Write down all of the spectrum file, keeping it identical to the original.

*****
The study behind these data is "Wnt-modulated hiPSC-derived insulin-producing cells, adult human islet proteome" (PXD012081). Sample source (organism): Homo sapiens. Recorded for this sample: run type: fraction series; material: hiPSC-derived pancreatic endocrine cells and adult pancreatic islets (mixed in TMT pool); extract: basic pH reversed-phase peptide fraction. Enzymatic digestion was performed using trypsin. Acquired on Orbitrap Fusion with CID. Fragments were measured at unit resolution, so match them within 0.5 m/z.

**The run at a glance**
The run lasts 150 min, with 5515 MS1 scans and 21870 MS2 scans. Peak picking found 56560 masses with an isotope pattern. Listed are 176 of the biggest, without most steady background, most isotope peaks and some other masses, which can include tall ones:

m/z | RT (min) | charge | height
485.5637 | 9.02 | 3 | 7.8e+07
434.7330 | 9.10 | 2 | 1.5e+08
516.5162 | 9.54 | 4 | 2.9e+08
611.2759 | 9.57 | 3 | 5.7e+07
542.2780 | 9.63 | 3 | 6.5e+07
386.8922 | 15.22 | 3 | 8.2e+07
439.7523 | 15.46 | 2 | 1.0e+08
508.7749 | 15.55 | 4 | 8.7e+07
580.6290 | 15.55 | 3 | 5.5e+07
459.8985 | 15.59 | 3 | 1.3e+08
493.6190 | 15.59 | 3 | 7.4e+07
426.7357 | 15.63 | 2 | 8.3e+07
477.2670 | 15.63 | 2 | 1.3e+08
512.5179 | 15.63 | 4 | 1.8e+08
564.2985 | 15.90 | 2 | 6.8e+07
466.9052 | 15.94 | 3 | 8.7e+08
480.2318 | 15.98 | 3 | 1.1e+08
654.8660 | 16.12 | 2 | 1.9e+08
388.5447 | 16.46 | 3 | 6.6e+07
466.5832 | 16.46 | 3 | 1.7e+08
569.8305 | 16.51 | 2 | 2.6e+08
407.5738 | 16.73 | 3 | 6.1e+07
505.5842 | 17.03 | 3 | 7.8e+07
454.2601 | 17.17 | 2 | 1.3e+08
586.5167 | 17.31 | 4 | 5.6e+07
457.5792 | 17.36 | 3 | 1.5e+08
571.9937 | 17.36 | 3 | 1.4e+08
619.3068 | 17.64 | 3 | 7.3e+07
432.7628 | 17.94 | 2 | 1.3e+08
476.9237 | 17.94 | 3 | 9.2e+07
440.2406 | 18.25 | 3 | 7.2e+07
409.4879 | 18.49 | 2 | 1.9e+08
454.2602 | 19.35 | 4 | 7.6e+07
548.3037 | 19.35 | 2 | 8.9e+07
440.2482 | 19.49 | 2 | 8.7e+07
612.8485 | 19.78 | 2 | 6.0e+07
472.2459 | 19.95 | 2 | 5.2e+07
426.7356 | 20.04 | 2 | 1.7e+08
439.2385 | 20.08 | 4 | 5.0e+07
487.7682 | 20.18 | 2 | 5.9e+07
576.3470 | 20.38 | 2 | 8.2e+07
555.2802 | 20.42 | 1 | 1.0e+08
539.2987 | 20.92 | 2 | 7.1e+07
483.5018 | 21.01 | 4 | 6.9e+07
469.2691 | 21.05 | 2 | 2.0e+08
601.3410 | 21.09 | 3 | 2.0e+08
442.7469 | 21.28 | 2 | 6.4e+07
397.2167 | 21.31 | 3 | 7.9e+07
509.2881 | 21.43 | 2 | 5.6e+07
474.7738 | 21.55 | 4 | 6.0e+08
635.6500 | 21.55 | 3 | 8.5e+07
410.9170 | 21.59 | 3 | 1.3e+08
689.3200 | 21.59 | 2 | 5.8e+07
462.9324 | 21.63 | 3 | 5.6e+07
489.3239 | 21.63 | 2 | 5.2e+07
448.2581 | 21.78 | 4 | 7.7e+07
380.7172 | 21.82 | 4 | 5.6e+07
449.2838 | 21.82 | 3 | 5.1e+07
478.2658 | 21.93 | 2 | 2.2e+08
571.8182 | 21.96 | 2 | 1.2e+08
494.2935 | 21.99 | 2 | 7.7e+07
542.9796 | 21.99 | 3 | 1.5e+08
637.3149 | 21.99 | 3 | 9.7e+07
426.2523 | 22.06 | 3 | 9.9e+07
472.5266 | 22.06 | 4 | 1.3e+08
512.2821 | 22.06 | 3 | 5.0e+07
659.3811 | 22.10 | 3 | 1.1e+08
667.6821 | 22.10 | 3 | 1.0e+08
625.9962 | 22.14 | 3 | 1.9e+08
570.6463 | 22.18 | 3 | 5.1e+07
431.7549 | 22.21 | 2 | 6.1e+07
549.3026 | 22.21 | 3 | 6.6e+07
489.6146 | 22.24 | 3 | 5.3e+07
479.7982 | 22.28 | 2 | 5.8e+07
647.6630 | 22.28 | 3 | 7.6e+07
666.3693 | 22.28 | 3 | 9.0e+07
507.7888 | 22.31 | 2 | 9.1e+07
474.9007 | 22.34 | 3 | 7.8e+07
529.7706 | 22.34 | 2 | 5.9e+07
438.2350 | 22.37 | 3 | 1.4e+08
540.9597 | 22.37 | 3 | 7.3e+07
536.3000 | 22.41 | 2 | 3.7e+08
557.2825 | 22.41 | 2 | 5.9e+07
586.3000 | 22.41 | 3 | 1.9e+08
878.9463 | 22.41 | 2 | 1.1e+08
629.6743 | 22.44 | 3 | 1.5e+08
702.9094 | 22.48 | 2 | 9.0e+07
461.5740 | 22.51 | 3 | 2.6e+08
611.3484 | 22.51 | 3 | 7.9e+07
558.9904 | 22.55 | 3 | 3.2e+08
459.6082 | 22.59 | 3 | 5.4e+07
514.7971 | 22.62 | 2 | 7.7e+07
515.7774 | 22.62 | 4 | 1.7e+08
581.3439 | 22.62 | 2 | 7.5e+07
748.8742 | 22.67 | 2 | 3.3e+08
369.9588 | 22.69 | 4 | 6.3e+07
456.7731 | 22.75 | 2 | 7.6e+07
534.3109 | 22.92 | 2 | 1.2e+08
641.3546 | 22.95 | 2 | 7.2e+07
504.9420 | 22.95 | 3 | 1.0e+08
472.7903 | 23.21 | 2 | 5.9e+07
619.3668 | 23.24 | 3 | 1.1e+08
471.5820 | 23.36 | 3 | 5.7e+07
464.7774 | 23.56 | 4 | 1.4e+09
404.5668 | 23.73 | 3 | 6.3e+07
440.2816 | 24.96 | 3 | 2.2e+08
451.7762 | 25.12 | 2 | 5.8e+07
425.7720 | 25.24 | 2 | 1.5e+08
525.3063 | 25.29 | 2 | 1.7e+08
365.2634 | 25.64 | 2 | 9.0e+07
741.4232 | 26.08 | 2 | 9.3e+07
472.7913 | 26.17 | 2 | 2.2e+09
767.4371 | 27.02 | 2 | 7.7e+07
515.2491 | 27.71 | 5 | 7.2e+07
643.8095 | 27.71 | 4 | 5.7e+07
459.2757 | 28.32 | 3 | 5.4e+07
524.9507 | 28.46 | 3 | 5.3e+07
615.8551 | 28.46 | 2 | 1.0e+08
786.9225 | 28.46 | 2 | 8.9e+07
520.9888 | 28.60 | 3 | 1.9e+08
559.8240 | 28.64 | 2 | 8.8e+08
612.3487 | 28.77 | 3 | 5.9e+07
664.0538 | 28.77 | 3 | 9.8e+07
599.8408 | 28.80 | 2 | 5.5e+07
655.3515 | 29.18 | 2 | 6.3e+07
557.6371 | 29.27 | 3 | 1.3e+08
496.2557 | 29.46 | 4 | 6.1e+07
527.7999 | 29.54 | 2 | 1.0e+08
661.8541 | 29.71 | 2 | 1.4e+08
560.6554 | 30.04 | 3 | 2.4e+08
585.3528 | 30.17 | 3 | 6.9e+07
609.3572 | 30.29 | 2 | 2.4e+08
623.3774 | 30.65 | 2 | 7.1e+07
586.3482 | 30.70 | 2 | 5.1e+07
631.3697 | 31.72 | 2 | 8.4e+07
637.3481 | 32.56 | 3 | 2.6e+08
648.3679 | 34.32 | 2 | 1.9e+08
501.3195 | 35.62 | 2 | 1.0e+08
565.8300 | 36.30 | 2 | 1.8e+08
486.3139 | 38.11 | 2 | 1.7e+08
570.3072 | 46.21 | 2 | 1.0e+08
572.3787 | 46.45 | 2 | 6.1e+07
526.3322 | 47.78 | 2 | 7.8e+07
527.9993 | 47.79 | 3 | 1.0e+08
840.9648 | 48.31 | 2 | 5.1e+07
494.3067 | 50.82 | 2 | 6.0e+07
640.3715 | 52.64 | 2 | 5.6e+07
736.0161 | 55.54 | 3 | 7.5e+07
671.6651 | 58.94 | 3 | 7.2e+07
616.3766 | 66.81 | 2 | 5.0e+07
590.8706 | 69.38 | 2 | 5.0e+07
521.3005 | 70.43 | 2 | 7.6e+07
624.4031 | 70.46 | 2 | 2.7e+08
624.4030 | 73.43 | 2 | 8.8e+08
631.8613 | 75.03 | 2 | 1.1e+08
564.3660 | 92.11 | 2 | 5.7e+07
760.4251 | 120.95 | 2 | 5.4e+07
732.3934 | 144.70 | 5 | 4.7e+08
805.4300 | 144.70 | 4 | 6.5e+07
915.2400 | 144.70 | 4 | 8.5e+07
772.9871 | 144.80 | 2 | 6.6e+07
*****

The study behind these data is "Wnt-modulated hiPSC-derived insulin-producing cells, adult human islet proteome" (PXD012081). Sample source (organism): Homo sapiens. Recorded for this sample: run type: fraction series; material: hiPSC-derived pancreatic endocrine cells and adult pancreatic islets (mixed in TMT pool); extract: basic pH reversed-phase peptide fraction. Enzymatic digestion was performed using trypsin. Acquired on Orbitrap Fusion with CID. Fragments were measured at unit resolution, so match them within 0.5 m/z.

**The run at a glance**
The run lasts 150 min, with 5515 MS1 scans and 21870 MS2 scans. Peak picking found 56560 masses with an isotope pattern. Listed are 176 of the biggest, without most steady background, most isotope peaks and some other masses, which can include tall ones:

m/z | RT (min) | charge | height
485.5637 | 9.02 | 3 | 7.8e+07
434.7330 | 9.10 | 2 | 1.5e+08
516.5162 | 9.54 | 4 | 2.9e+08
611.2759 | 9.57 | 3 | 5.7e+07
542.2780 | 9.63 | 3 | 6.5e+07
386.8922 | 15.22 | 3 | 8.2e+07
439.7523 | 15.46 | 2 | 1.0e+08
508.7749 | 15.55 | 4 | 8.7e+07
580.6290 | 15.55 | 3 | 5.5e+07
459.8985 | 15.59 | 3 | 1.3e+08
493.6190 | 15.59 | 3 | 7.4e+07
426.7357 | 15.63 | 2 | 8.3e+07
477.2670 | 15.63 | 2 | 1.3e+08
512.5179 | 15.63 | 4 | 1.8e+08
564.2985 | 15.90 | 2 | 6.8e+07
466.9052 | 15.94 | 3 | 8.7e+08
480.2318 | 15.98 | 3 | 1.1e+08
654.8660 | 16.12 | 2 | 1.9e+08
388.5447 | 16.46 | 3 | 6.6e+07
466.5832 | 16.46 | 3 | 1.7e+08
569.8305 | 16.51 | 2 | 2.6e+08
407.5738 | 16.73 | 3 | 6.1e+07
505.5842 | 17.03 | 3 | 7.8e+07
454.2601 | 17.17 | 2 | 1.3e+08
586.5167 | 17.31 | 4 | 5.6e+07
457.5792 | 17.36 | 3 | 1.5e+08
571.9937 | 17.36 | 3 | 1.4e+08
619.3068 | 17.64 | 3 | 7.3e+07
432.7628 | 17.94 | 2 | 1.3e+08
476.9237 | 17.94 | 3 | 9.2e+07
440.2406 | 18.25 | 3 | 7.2e+07
409.4879 | 18.49 | 2 | 1.9e+08
454.2602 | 19.35 | 4 | 7.6e+07
548.3037 | 19.35 | 2 | 8.9e+07
440.2482 | 19.49 | 2 | 8.7e+07
612.8485 | 19.78 | 2 | 6.0e+07
472.2459 | 19.95 | 2 | 5.2e+07
426.7356 | 20.04 | 2 | 1.7e+08
439.2385 | 20.08 | 4 | 5.0e+07
487.7682 | 20.18 | 2 | 5.9e+07
576.3470 | 20.38 | 2 | 8.2e+07
555.2802 | 20.42 | 1 | 1.0e+08
539.2987 | 20.92 | 2 | 7.1e+07
483.5018 | 21.01 | 4 | 6.9e+07
469.2691 | 21.05 | 2 | 2.0e+08
601.3410 | 21.09 | 3 | 2.0e+08
442.7469 | 21.28 | 2 | 6.4e+07
397.2167 | 21.31 | 3 | 7.9e+07
509.2881 | 21.43 | 2 | 5.6e+07
474.7738 | 21.55 | 4 | 6.0e+08
635.6500 | 21.55 | 3 | 8.5e+07
410.9170 | 21.59 | 3 | 1.3e+08
689.3200 | 21.59 | 2 | 5.8e+07
462.9324 | 21.63 | 3 | 5.6e+07
489.3239 | 21.63 | 2 | 5.2e+07
448.2581 | 21.78 | 4 | 7.7e+07
380.7172 | 21.82 | 4 | 5.6e+07
449.2838 | 21.82 | 3 | 5.1e+07
478.2658 | 21.93 | 2 | 2.2e+08
571.8182 | 21.96 | 2 | 1.2e+08
494.2935 | 21.99 | 2 | 7.7e+07
542.9796 | 21.99 | 3 | 1.5e+08
637.3149 | 21.99 | 3 | 9.7e+07
426.2523 | 22.06 | 3 | 9.9e+07
472.5266 | 22.06 | 4 | 1.3e+08
512.2821 | 22.06 | 3 | 5.0e+07
659.3811 | 22.10 | 3 | 1.1e+08
667.6821 | 22.10 | 3 | 1.0e+08
625.9962 | 22.14 | 3 | 1.9e+08
570.6463 | 22.18 | 3 | 5.1e+07
431.7549 | 22.21 | 2 | 6.1e+07
549.3026 | 22.21 | 3 | 6.6e+07
489.6146 | 22.24 | 3 | 5.3e+07
479.7982 | 22.28 | 2 | 5.8e+07
647.6630 | 22.28 | 3 | 7.6e+07
666.3693 | 22.28 | 3 | 9.0e+07
507.7888 | 22.31 | 2 | 9.1e+07
474.9007 | 22.34 | 3 | 7.8e+07
529.7706 | 22.34 | 2 | 5.9e+07
438.2350 | 22.37 | 3 | 1.4e+08
540.9597 | 22.37 | 3 | 7.3e+07
536.3000 | 22.41 | 2 | 3.7e+08
557.2825 | 22.41 | 2 | 5.9e+07
586.3000 | 22.41 | 3 | 1.9e+08
878.9463 | 22.41 | 2 | 1.1e+08
629.6743 | 22.44 | 3 | 1.5e+08
702.9094 | 22.48 | 2 | 9.0e+07
461.5740 | 22.51 | 3 | 2.6e+08
611.3484 | 22.51 | 3 | 7.9e+07
558.9904 | 22.55 | 3 | 3.2e+08
459.6082 | 22.59 | 3 | 5.4e+07
514.7971 | 22.62 | 2 | 7.7e+07
515.7774 | 22.62 | 4 | 1.7e+08
581.3439 | 22.62 | 2 | 7.5e+07
748.8742 | 22.67 | 2 | 3.3e+08
369.9588 | 22.69 | 4 | 6.3e+07
456.7731 | 22.75 | 2 | 7.6e+07
534.3109 | 22.92 | 2 | 1.2e+08
641.3546 | 22.95 | 2 | 7.2e+07
504.9420 | 22.95 | 3 | 1.0e+08
472.7903 | 23.21 | 2 | 5.9e+07
619.3668 | 23.24 | 3 | 1.1e+08
471.5820 | 23.36 | 3 | 5.7e+07
464.7774 | 23.56 | 4 | 1.4e+09
404.5668 | 23.73 | 3 | 6.3e+07
440.2816 | 24.96 | 3 | 2.2e+08
451.7762 | 25.12 | 2 | 5.8e+07
425.7720 | 25.24 | 2 | 1.5e+08
525.3063 | 25.29 | 2 | 1.7e+08
365.2634 | 25.64 | 2 | 9.0e+07
741.4232 | 26.08 | 2 | 9.3e+07
472.7913 | 26.17 | 2 | 2.2e+09
767.4371 | 27.02 | 2 | 7.7e+07
515.2491 | 27.71 | 5 | 7.2e+07
643.8095 | 27.71 | 4 | 5.7e+07
459.2757 | 28.32 | 3 | 5.4e+07
524.9507 | 28.46 | 3 | 5.3e+07
615.8551 | 28.46 | 2 | 1.0e+08
786.9225 | 28.46 | 2 | 8.9e+07
520.9888 | 28.60 | 3 | 1.9e+08
559.8240 | 28.64 | 2 | 8.8e+08
612.3487 | 28.77 | 3 | 5.9e+07
664.0538 | 28.77 | 3 | 9.8e+07
599.8408 | 28.80 | 2 | 5.5e+07
655.3515 | 29.18 | 2 | 6.3e+07
557.6371 | 29.27 | 3 | 1.3e+08
496.2557 | 29.46 | 4 | 6.1e+07
527.7999 | 29.54 | 2 | 1.0e+08
661.8541 | 29.71 | 2 | 1.4e+08
560.6554 | 30.04 | 3 | 2.4e+08
585.3528 | 30.17 | 3 | 6.9e+07
609.3572 | 30.29 | 2 | 2.4e+08
623.3774 | 30.65 | 2 | 7.1e+07
586.3482 | 30.70 | 2 | 5.1e+07
631.3697 | 31.72 | 2 | 8.4e+07
637.3481 | 32.56 | 3 | 2.6e+08
648.3679 | 34.32 | 2 | 1.9e+08
501.3195 | 35.62 | 2 | 1.0e+08
565.8300 | 36.30 | 2 | 1.8e+08
486.3139 | 38.11 | 2 | 1.7e+08
570.3072 | 46.21 | 2 | 1.0e+08
572.3787 | 46.45 | 2 | 6.1e+07
526.3322 | 47.78 | 2 | 7.8e+07
527.9993 | 47.79 | 3 | 1.0e+08
840.9648 | 48.31 | 2 | 5.1e+07
494.3067 | 50.82 | 2 | 6.0e+07
640.3715 | 52.64 | 2 | 5.6e+07
736.0161 | 55.54 | 3 | 7.5e+07
671.6651 | 58.94 | 3 | 7.2e+07
616.3766 | 66.81 | 2 | 5.0e+07
590.8706 | 69.38 | 2 | 5.0e+07
521.3005 | 70.43 | 2 | 7.6e+07
624.4031 | 70.46 | 2 | 2.7e+08
624.4030 | 73.43 | 2 | 8.8e+08
631.8613 | 75.03 | 2 | 1.1e+08
564.3660 | 92.11 | 2 | 5.7e+07
760.4251 | 120.95 | 2 | 5.4e+07
732.3934 | 144.70 | 5 | 4.7e+08
805.4300 | 144.70 | 4 | 6.5e+07
915.2400 | 144.70 | 4 | 8.5e+07
772.9871 | 144.80 | 2 | 6.6e+07